Spend Matters welcomes back David C. Wyld, Professor of Management at Southeastern Louisiana University, for another guest post. For the first part of this article, click here.
As Andrew McAfee, principal researcher at the MIT Center for Digital Business, commented in their new report: “I get the impression sometimes that a lot of the management teams at companies say: ‘Would you please stop the technology innovation? We can take a break from this and just digest what we’ve been doing for the past few years.’”
One survey participant commented that this feeling of tech fatigue can lead to inaction: “Senior leaders seem to understand the importance/relevance — they’re not dummies — but they seem to be paralyzed by business systems and business processes that will take a good deal of effort and cash to change/adapt.”
And so, this report from MIT’s Center for Digital Business and Capgemini Consulting does raise the issue of a dangerous “digital disconnect” between the leaders and followers in today’s companies. What happens when you combine “legacy” executives and “legacy” systems with a workforce and a customer base that expects (and demands) access to the latest and greatest technology?
The “age element” is certainly something both organizational leaders and their procurement executives should bear in mind when looking at technology issues. Yes, there is a deeper context for all organizational decisions. There is a pre-history that must be taken into account, as well as organizational processes, context, and culture concerns.
Likewise, decisions, once they’re made, act like the stone falling into the pond, with ripple effects that have impressive duration and reach. And when dealing with technology concerns, the intensity is even greater. Yet, decisions must be made regarding how to best integrate tech into the organization strategically, and then, how to tactically make this happen. This is where procurement comes into the equation.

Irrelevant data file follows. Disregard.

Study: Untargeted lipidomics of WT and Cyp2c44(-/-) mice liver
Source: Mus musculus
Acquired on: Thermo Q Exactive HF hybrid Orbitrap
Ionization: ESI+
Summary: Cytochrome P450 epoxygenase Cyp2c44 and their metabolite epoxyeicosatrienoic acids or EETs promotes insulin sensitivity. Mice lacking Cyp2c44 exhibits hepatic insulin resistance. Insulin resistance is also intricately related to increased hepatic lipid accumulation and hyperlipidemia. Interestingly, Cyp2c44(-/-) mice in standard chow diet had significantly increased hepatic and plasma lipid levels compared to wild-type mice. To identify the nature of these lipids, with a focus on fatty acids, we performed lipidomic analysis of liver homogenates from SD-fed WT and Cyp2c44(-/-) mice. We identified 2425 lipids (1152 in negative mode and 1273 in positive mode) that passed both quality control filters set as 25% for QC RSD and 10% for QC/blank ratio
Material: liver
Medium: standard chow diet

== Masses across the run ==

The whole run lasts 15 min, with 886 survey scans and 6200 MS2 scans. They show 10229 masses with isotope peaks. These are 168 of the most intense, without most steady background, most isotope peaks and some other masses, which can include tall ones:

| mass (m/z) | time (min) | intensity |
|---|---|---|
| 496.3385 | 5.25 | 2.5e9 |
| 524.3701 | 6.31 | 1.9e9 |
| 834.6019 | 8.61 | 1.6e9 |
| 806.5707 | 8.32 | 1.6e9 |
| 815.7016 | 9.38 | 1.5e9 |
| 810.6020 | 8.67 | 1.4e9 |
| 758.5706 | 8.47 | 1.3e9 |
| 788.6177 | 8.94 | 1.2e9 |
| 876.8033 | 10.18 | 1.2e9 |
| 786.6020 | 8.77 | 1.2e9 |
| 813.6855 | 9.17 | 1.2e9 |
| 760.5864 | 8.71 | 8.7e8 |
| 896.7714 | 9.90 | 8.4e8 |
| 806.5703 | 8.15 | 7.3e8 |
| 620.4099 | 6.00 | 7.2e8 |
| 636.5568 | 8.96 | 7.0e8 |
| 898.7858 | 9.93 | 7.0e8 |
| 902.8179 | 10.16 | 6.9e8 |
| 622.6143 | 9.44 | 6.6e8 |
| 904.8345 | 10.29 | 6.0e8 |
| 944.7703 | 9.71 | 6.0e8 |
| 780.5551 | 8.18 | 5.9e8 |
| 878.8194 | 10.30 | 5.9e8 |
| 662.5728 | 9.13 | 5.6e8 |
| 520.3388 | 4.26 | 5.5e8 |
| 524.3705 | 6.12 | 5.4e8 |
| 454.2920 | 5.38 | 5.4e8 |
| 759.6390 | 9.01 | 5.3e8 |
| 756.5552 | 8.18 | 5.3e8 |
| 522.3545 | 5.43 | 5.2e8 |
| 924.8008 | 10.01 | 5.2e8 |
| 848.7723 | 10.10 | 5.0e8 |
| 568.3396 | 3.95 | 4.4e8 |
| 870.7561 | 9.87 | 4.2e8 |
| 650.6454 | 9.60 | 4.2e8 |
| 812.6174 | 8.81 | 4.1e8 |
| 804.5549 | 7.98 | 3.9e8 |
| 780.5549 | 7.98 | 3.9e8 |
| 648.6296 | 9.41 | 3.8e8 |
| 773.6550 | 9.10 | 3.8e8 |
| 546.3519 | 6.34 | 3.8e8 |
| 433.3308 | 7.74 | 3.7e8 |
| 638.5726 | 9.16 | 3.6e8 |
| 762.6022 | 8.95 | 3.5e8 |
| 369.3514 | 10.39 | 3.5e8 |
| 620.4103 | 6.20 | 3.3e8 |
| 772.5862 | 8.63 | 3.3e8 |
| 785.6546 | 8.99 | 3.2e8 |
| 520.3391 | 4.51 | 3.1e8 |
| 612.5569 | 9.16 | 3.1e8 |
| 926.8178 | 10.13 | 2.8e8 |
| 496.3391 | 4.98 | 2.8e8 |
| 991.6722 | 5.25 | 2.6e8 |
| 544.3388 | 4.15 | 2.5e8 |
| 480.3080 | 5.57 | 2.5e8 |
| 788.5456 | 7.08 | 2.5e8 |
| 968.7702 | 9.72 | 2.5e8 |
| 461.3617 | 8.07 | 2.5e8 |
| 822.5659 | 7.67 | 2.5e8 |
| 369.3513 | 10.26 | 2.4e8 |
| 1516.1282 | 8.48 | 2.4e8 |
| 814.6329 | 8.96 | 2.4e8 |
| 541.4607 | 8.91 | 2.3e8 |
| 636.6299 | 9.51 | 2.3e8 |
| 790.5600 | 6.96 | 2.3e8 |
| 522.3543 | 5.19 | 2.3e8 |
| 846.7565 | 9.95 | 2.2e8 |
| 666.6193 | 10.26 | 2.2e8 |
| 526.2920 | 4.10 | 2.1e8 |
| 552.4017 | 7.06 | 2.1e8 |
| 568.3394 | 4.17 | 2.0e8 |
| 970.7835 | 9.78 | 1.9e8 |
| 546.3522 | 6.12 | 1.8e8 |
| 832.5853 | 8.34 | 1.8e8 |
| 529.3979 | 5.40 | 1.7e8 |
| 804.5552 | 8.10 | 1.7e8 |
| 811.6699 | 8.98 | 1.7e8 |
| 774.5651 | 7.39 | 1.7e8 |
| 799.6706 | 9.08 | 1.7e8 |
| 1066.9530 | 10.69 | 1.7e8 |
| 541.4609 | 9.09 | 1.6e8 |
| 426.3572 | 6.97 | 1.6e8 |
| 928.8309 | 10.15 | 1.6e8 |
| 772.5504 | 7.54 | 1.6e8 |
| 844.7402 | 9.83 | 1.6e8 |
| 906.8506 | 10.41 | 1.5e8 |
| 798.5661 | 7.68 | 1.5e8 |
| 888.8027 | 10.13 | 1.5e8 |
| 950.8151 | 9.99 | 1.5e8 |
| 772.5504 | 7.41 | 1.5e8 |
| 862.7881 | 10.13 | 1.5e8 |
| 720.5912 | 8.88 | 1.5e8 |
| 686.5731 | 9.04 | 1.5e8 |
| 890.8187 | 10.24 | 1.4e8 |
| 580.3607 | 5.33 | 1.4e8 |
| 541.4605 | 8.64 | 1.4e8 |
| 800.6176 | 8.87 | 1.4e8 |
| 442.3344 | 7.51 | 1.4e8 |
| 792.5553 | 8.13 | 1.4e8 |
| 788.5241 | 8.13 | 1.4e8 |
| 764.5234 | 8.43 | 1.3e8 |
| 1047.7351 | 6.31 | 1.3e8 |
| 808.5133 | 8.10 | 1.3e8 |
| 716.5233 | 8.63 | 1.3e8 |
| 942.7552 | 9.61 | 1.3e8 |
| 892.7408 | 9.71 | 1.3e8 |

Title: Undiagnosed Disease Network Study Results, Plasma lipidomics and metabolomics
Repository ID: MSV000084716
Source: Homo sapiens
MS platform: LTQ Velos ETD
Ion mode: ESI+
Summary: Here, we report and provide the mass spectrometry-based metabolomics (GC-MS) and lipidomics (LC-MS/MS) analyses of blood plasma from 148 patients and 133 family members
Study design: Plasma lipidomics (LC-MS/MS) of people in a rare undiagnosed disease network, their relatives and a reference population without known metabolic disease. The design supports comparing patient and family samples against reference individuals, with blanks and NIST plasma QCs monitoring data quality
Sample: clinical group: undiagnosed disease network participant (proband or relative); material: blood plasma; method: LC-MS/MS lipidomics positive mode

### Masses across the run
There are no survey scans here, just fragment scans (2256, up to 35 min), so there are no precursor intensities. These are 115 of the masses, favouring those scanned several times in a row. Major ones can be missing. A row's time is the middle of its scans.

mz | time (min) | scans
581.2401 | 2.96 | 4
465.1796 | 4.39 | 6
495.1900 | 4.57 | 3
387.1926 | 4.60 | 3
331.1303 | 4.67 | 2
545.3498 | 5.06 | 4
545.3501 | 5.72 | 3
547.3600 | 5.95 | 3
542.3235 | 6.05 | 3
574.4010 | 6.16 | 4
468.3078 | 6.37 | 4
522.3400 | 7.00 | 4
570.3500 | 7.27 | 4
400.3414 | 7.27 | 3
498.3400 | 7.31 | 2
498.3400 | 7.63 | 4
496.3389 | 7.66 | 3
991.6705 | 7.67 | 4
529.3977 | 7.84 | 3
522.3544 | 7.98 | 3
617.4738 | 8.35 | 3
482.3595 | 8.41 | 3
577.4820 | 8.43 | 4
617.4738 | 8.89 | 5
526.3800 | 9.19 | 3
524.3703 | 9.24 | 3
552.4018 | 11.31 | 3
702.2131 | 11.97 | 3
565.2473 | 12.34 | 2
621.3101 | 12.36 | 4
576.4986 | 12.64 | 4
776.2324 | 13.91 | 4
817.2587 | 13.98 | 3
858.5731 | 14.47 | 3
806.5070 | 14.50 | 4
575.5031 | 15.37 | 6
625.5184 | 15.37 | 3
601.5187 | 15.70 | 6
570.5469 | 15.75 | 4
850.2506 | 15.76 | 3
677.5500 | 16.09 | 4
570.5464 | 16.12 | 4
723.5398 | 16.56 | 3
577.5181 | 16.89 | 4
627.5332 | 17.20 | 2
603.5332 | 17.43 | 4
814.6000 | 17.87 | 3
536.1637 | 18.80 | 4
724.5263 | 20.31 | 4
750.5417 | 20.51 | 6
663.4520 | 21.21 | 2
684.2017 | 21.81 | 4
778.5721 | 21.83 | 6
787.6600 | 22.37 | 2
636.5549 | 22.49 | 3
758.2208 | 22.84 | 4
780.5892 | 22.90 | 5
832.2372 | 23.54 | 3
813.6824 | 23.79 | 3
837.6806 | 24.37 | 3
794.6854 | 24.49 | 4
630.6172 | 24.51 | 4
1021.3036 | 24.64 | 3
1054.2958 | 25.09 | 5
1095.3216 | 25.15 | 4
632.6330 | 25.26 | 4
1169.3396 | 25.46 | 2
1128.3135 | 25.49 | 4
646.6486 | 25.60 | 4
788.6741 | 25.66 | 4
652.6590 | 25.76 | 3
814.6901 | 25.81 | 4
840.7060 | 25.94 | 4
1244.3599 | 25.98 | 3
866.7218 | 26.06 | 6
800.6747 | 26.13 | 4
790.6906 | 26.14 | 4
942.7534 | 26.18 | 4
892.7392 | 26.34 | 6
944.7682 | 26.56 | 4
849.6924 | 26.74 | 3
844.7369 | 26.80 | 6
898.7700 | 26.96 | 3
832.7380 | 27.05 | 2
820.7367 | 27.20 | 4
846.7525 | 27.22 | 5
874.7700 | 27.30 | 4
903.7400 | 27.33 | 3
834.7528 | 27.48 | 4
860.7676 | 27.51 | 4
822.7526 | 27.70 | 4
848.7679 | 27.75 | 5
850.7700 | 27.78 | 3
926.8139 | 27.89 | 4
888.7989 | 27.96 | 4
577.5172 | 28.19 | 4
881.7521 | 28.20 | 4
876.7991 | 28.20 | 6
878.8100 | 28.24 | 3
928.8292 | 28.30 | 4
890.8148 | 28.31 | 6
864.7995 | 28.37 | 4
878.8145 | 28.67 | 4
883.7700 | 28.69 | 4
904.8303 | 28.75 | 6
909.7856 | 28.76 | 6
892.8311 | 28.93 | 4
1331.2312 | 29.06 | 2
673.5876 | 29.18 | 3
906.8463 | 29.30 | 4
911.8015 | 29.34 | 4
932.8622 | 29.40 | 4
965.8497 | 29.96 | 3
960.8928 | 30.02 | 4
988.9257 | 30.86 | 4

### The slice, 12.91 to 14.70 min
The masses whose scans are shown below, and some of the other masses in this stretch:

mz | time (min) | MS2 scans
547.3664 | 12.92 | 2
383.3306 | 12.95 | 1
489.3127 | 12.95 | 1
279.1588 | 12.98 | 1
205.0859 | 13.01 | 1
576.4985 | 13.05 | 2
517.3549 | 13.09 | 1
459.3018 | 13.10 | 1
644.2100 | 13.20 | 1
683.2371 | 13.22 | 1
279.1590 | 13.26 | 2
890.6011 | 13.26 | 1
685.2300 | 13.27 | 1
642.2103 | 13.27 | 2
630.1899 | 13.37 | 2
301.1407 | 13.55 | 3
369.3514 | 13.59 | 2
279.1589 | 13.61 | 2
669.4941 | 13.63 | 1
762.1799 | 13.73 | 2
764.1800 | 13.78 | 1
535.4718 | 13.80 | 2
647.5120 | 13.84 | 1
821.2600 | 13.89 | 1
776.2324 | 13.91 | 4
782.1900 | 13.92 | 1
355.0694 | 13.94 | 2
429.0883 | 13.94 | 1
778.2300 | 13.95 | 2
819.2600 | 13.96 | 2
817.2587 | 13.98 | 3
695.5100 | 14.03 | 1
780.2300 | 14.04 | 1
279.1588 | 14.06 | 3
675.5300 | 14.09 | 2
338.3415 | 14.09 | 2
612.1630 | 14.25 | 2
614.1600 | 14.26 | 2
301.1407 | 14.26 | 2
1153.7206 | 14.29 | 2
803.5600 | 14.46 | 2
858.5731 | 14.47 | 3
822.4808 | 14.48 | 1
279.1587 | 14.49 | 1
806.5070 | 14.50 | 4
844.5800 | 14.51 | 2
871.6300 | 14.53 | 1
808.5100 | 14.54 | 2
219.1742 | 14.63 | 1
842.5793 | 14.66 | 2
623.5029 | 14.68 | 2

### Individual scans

The acquisition function in the organization is indeed the tip of the tech spear, making the buys of the gadgets and gizmos, software and apps, and everything in between servers and services that can easily total in the millions and even billions of dollars annually. So, 20-somethings to 60-somethings must find a way to coalesce around the same organizational tech vision - and the implementation of such through IT procurement and actual IT utilization - in order to move the company forward toward a digital future that produces real, tangible results in terms of better customer service, better internal workings, and ultimately, a payoff in terms of actual dollars and cents on the bottom line.
And finally, as the saying goes, age is just a number. An executive’s personal propensity to use technology and how much he or she truly embraces and understands the digital transformation going on all around us in every aspect of our lives is by no means age-dictated. After all, the two companies specifically cited in Embracing Digital Technology: A New Strategic Imperative as bright stars in leveraging digital technology are headed not by 20-somethings, but by AARP-eligible CEOs - Howard Schultz (60) of Starbucks and Brian Matthew Krzanich (53) of Intel (and going back a bit, to Gordon Moore - of Moore’s Law – who is now 84).
So, whether your CEO carries an iPhone or a Blackberry, their attitude toward technology - and how they project that outwardly to employees, customers and other corporate stakeholders, will go a long way towards setting a digital agenda for the organization to follow - and for procurement staffers to make happen through buying the right tech to make it happen.